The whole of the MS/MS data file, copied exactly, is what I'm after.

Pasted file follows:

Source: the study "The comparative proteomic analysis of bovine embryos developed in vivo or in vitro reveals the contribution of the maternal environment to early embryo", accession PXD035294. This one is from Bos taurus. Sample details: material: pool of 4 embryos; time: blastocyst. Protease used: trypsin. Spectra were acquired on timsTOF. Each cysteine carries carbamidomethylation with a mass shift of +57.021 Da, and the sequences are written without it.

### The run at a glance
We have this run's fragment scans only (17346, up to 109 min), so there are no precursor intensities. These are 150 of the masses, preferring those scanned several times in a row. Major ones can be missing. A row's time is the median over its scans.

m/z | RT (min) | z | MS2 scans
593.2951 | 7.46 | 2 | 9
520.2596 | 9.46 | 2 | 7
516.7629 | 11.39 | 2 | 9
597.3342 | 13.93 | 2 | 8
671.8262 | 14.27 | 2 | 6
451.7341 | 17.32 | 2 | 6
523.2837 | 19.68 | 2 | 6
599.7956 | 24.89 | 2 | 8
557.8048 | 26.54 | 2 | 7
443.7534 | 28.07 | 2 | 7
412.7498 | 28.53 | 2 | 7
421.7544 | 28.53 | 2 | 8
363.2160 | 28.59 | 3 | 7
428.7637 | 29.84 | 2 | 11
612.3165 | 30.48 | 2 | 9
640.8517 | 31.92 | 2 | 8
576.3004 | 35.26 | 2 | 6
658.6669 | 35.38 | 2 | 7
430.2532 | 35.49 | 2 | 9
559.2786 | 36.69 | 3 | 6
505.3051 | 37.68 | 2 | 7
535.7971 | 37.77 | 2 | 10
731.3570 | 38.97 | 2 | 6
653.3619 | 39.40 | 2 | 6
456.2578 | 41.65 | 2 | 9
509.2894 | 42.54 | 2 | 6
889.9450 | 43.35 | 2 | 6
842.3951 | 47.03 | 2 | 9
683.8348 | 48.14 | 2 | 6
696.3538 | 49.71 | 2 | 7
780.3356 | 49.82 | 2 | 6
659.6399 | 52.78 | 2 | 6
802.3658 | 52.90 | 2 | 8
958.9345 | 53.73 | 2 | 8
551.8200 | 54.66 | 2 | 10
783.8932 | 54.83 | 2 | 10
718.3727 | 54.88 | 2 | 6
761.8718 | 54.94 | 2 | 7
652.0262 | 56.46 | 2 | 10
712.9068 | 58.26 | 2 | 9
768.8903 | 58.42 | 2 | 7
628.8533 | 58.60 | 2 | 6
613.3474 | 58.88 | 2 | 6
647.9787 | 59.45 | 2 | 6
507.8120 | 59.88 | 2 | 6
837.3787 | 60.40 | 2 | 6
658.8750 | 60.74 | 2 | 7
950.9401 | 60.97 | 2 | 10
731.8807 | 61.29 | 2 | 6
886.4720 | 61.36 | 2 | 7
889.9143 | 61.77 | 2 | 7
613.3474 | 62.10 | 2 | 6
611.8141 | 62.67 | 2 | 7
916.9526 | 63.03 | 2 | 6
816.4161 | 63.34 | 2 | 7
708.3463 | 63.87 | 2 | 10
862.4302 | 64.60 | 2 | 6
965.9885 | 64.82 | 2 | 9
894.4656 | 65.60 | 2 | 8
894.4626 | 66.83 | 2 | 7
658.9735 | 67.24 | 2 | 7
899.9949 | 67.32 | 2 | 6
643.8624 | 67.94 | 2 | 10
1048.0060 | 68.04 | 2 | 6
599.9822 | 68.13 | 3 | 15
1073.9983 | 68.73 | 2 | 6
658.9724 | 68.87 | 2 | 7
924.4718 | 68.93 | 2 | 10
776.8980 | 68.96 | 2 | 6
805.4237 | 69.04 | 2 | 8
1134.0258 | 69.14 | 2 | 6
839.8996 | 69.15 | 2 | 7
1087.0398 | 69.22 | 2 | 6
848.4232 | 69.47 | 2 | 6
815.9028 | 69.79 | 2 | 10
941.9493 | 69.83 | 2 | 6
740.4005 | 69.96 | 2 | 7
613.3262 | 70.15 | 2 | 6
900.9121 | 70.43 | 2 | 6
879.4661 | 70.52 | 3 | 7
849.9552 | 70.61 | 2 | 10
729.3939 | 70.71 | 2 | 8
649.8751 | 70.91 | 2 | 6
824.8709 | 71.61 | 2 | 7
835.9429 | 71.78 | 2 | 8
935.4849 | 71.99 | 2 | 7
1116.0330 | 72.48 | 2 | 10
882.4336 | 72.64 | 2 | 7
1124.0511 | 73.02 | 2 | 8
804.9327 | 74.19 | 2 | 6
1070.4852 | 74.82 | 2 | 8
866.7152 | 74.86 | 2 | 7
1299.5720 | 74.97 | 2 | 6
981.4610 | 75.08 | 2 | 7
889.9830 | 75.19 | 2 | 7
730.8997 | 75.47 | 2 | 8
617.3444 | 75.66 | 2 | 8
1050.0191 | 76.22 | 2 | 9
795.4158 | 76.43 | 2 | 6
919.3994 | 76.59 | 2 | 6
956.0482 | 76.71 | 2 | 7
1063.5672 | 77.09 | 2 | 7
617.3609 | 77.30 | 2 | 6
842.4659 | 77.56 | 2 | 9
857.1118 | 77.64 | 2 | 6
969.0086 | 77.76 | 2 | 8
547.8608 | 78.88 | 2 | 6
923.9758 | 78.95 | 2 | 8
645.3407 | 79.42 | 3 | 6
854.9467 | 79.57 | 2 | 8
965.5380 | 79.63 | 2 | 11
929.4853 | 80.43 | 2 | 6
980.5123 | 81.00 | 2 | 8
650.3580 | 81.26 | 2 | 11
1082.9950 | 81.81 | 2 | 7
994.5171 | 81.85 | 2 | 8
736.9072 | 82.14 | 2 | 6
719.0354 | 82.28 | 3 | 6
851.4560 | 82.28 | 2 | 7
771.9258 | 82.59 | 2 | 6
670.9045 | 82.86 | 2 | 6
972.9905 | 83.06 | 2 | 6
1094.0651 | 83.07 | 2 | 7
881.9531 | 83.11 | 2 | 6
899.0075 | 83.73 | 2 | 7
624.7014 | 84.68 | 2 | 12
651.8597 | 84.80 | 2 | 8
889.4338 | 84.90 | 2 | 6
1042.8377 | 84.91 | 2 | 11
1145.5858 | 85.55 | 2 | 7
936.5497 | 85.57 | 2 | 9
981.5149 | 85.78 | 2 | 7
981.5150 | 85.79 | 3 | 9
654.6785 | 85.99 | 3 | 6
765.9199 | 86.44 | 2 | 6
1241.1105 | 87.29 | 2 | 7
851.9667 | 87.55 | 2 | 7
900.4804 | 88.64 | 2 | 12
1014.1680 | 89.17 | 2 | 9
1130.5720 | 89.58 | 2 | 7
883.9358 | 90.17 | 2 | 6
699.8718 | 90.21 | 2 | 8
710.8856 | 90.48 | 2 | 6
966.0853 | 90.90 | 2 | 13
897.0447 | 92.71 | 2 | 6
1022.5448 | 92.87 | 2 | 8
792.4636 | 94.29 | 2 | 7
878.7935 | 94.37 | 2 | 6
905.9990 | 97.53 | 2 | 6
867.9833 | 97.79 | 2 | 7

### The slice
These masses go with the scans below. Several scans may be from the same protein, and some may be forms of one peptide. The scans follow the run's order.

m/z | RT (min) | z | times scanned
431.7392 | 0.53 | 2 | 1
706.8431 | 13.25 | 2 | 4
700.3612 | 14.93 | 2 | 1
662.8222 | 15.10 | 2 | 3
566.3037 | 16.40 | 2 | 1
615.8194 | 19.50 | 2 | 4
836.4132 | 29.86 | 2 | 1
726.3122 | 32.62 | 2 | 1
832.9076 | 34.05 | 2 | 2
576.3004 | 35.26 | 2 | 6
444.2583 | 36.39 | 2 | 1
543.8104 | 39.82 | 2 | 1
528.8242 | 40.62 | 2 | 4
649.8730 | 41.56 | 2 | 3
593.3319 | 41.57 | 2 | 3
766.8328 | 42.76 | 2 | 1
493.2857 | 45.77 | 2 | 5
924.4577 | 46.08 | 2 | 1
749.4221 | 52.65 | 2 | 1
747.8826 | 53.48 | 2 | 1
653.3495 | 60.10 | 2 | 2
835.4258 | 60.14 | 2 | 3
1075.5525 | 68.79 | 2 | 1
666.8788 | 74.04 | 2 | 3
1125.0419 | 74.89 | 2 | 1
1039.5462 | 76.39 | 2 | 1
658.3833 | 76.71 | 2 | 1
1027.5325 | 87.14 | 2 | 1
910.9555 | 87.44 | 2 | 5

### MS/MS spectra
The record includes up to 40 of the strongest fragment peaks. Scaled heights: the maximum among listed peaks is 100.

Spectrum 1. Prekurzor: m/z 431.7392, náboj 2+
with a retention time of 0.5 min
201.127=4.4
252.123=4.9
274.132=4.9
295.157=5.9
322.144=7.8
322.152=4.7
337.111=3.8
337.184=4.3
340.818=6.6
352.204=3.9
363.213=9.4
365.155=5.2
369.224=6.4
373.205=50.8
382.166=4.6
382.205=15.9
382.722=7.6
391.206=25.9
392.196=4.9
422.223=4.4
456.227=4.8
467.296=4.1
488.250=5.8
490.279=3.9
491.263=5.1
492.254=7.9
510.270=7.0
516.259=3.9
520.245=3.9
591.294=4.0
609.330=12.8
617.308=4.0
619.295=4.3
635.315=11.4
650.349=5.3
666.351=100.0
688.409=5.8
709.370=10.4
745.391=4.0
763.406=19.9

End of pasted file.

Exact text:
Source: the study "The comparative proteomic analysis of bovine embryos developed in vivo or in vitro reveals the contribution of the maternal environment to early embryo", accession PXD035294. This one is from Bos taurus. Sample details: material: pool of 4 embryos; time: blastocyst. Protease used: trypsin. Spectra were acquired on timsTOF. Each cysteine carries carbamidomethylation with a mass shift of +57.021 Da, and the sequences are written without it.

### The run at a glance
We have this run's fragment scans only (17346, up to 109 min), so there are no precursor intensities. These are 150 of the masses, preferring those scanned several times in a row. Major ones can be missing. A row's time is the median over its scans.

m/z | RT (min) | z | MS2 scans
593.2951 | 7.46 | 2 | 9
520.2596 | 9.46 | 2 | 7
516.7629 | 11.39 | 2 | 9
597.3342 | 13.93 | 2 | 8
671.8262 | 14.27 | 2 | 6
451.7341 | 17.32 | 2 | 6
523.2837 | 19.68 | 2 | 6
599.7956 | 24.89 | 2 | 8
557.8048 | 26.54 | 2 | 7
443.7534 | 28.07 | 2 | 7
412.7498 | 28.53 | 2 | 7
421.7544 | 28.53 | 2 | 8
363.2160 | 28.59 | 3 | 7
428.7637 | 29.84 | 2 | 11
612.3165 | 30.48 | 2 | 9
640.8517 | 31.92 | 2 | 8
576.3004 | 35.26 | 2 | 6
658.6669 | 35.38 | 2 | 7
430.2532 | 35.49 | 2 | 9
559.2786 | 36.69 | 3 | 6
505.3051 | 37.68 | 2 | 7
535.7971 | 37.77 | 2 | 10
731.3570 | 38.97 | 2 | 6
653.3619 | 39.40 | 2 | 6
456.2578 | 41.65 | 2 | 9
509.2894 | 42.54 | 2 | 6
889.9450 | 43.35 | 2 | 6
842.3951 | 47.03 | 2 | 9
683.8348 | 48.14 | 2 | 6
696.3538 | 49.71 | 2 | 7
780.3356 | 49.82 | 2 | 6
659.6399 | 52.78 | 2 | 6
802.3658 | 52.90 | 2 | 8
958.9345 | 53.73 | 2 | 8
551.8200 | 54.66 | 2 | 10
783.8932 | 54.83 | 2 | 10
718.3727 | 54.88 | 2 | 6
761.8718 | 54.94 | 2 | 7
652.0262 | 56.46 | 2 | 10
712.9068 | 58.26 | 2 | 9
768.8903 | 58.42 | 2 | 7
628.8533 | 58.60 | 2 | 6
613.3474 | 58.88 | 2 | 6
647.9787 | 59.45 | 2 | 6
507.8120 | 59.88 | 2 | 6
837.3787 | 60.40 | 2 | 6
658.8750 | 60.74 | 2 | 7
950.9401 | 60.97 | 2 | 10
731.8807 | 61.29 | 2 | 6
886.4720 | 61.36 | 2 | 7
889.9143 | 61.77 | 2 | 7
613.3474 | 62.10 | 2 | 6
611.8141 | 62.67 | 2 | 7
916.9526 | 63.03 | 2 | 6
816.4161 | 63.34 | 2 | 7
708.3463 | 63.87 | 2 | 10
862.4302 | 64.60 | 2 | 6
965.9885 | 64.82 | 2 | 9
894.4656 | 65.60 | 2 | 8
894.4626 | 66.83 | 2 | 7
658.9735 | 67.24 | 2 | 7
899.9949 | 67.32 | 2 | 6
643.8624 | 67.94 | 2 | 10
1048.0060 | 68.04 | 2 | 6
599.9822 | 68.13 | 3 | 15
1073.9983 | 68.73 | 2 | 6
658.9724 | 68.87 | 2 | 7
924.4718 | 68.93 | 2 | 10
776.8980 | 68.96 | 2 | 6
805.4237 | 69.04 | 2 | 8
1134.0258 | 69.14 | 2 | 6
839.8996 | 69.15 | 2 | 7
1087.0398 | 69.22 | 2 | 6
848.4232 | 69.47 | 2 | 6
815.9028 | 69.79 | 2 | 10
941.9493 | 69.83 | 2 | 6
740.4005 | 69.96 | 2 | 7
613.3262 | 70.15 | 2 | 6
900.9121 | 70.43 | 2 | 6
879.4661 | 70.52 | 3 | 7
849.9552 | 70.61 | 2 | 10
729.3939 | 70.71 | 2 | 8
649.8751 | 70.91 | 2 | 6
824.8709 | 71.61 | 2 | 7
835.9429 | 71.78 | 2 | 8
935.4849 | 71.99 | 2 | 7
1116.0330 | 72.48 | 2 | 10
882.4336 | 72.64 | 2 | 7
1124.0511 | 73.02 | 2 | 8
804.9327 | 74.19 | 2 | 6
1070.4852 | 74.82 | 2 | 8
866.7152 | 74.86 | 2 | 7
1299.5720 | 74.97 | 2 | 6
981.4610 | 75.08 | 2 | 7
889.9830 | 75.19 | 2 | 7
730.8997 | 75.47 | 2 | 8
617.3444 | 75.66 | 2 | 8
1050.0191 | 76.22 | 2 | 9
795.4158 | 76.43 | 2 | 6
919.3994 | 76.59 | 2 | 6
956.0482 | 76.71 | 2 | 7
1063.5672 | 77.09 | 2 | 7
617.3609 | 77.30 | 2 | 6
842.4659 | 77.56 | 2 | 9
857.1118 | 77.64 | 2 | 6
969.0086 | 77.76 | 2 | 8
547.8608 | 78.88 | 2 | 6
923.9758 | 78.95 | 2 | 8
645.3407 | 79.42 | 3 | 6
854.9467 | 79.57 | 2 | 8
965.5380 | 79.63 | 2 | 11
929.4853 | 80.43 | 2 | 6
980.5123 | 81.00 | 2 | 8
650.3580 | 81.26 | 2 | 11
1082.9950 | 81.81 | 2 | 7
994.5171 | 81.85 | 2 | 8
736.9072 | 82.14 | 2 | 6
719.0354 | 82.28 | 3 | 6
851.4560 | 82.28 | 2 | 7
771.9258 | 82.59 | 2 | 6
670.9045 | 82.86 | 2 | 6
972.9905 | 83.06 | 2 | 6
1094.0651 | 83.07 | 2 | 7
881.9531 | 83.11 | 2 | 6
899.0075 | 83.73 | 2 | 7
624.7014 | 84.68 | 2 | 12
651.8597 | 84.80 | 2 | 8
889.4338 | 84.90 | 2 | 6
1042.8377 | 84.91 | 2 | 11
1145.5858 | 85.55 | 2 | 7
936.5497 | 85.57 | 2 | 9
981.5149 | 85.78 | 2 | 7
981.5150 | 85.79 | 3 | 9
654.6785 | 85.99 | 3 | 6
765.9199 | 86.44 | 2 | 6
1241.1105 | 87.29 | 2 | 7
851.9667 | 87.55 | 2 | 7
900.4804 | 88.64 | 2 | 12
1014.1680 | 89.17 | 2 | 9
1130.5720 | 89.58 | 2 | 7
883.9358 | 90.17 | 2 | 6
699.8718 | 90.21 | 2 | 8
710.8856 | 90.48 | 2 | 6
966.0853 | 90.90 | 2 | 13
897.0447 | 92.71 | 2 | 6
1022.5448 | 92.87 | 2 | 8
792.4636 | 94.29 | 2 | 7
878.7935 | 94.37 | 2 | 6
905.9990 | 97.53 | 2 | 6
867.9833 | 97.79 | 2 | 7

### The slice
These masses go with the scans below. Several scans may be from the same protein, and some may be forms of one peptide. The scans follow the run's order.

m/z | RT (min) | z | times scanned
431.7392 | 0.53 | 2 | 1
706.8431 | 13.25 | 2 | 4
700.3612 | 14.93 | 2 | 1
662.8222 | 15.10 | 2 | 3
566.3037 | 16.40 | 2 | 1
615.8194 | 19.50 | 2 | 4
836.4132 | 29.86 | 2 | 1
726.3122 | 32.62 | 2 | 1
832.9076 | 34.05 | 2 | 2
576.3004 | 35.26 | 2 | 6
444.2583 | 36.39 | 2 | 1
543.8104 | 39.82 | 2 | 1
528.8242 | 40.62 | 2 | 4
649.8730 | 41.56 | 2 | 3
593.3319 | 41.57 | 2 | 3
766.8328 | 42.76 | 2 | 1
493.2857 | 45.77 | 2 | 5
924.4577 | 46.08 | 2 | 1
749.4221 | 52.65 | 2 | 1
747.8826 | 53.48 | 2 | 1
653.3495 | 60.10 | 2 | 2
835.4258 | 60.14 | 2 | 3
1075.5525 | 68.79 | 2 | 1
666.8788 | 74.04 | 2 | 3
1125.0419 | 74.89 | 2 | 1
1039.5462 | 76.39 | 2 | 1
658.3833 | 76.71 | 2 | 1
1027.5325 | 87.14 | 2 | 1
910.9555 | 87.44 | 2 | 5

### MS/MS spectra
The record includes up to 40 of the strongest fragment peaks. Scaled heights: the maximum among listed peaks is 100.

Spectrum 1. Prekurzor: m/z 431.7392, náboj 2+
with a retention time of 0.5 min
201.127=4.4
252.123=4.9
274.132=4.9
295.157=5.9
322.144=7.8
322.152=4.7
337.111=3.8
337.184=4.3
340.818=6.6
352.204=3.9
363.213=9.4
365.155=5.2
369.224=6.4
373.205=50.8
382.166=4.6
382.205=15.9
382.722=7.6
391.206=25.9
392.196=4.9
422.223=4.4
456.227=4.8
467.296=4.1
488.250=5.8
490.279=3.9
491.263=5.1
492.254=7.9
510.270=7.0
516.259=3.9
520.245=3.9
591.294=4.0
609.330=12.8
617.308=4.0
619.295=4.3
635.315=11.4
650.349=5.3
666.351=100.0
688.409=5.8
709.370=10.4
745.391=4.0
763.406=19.9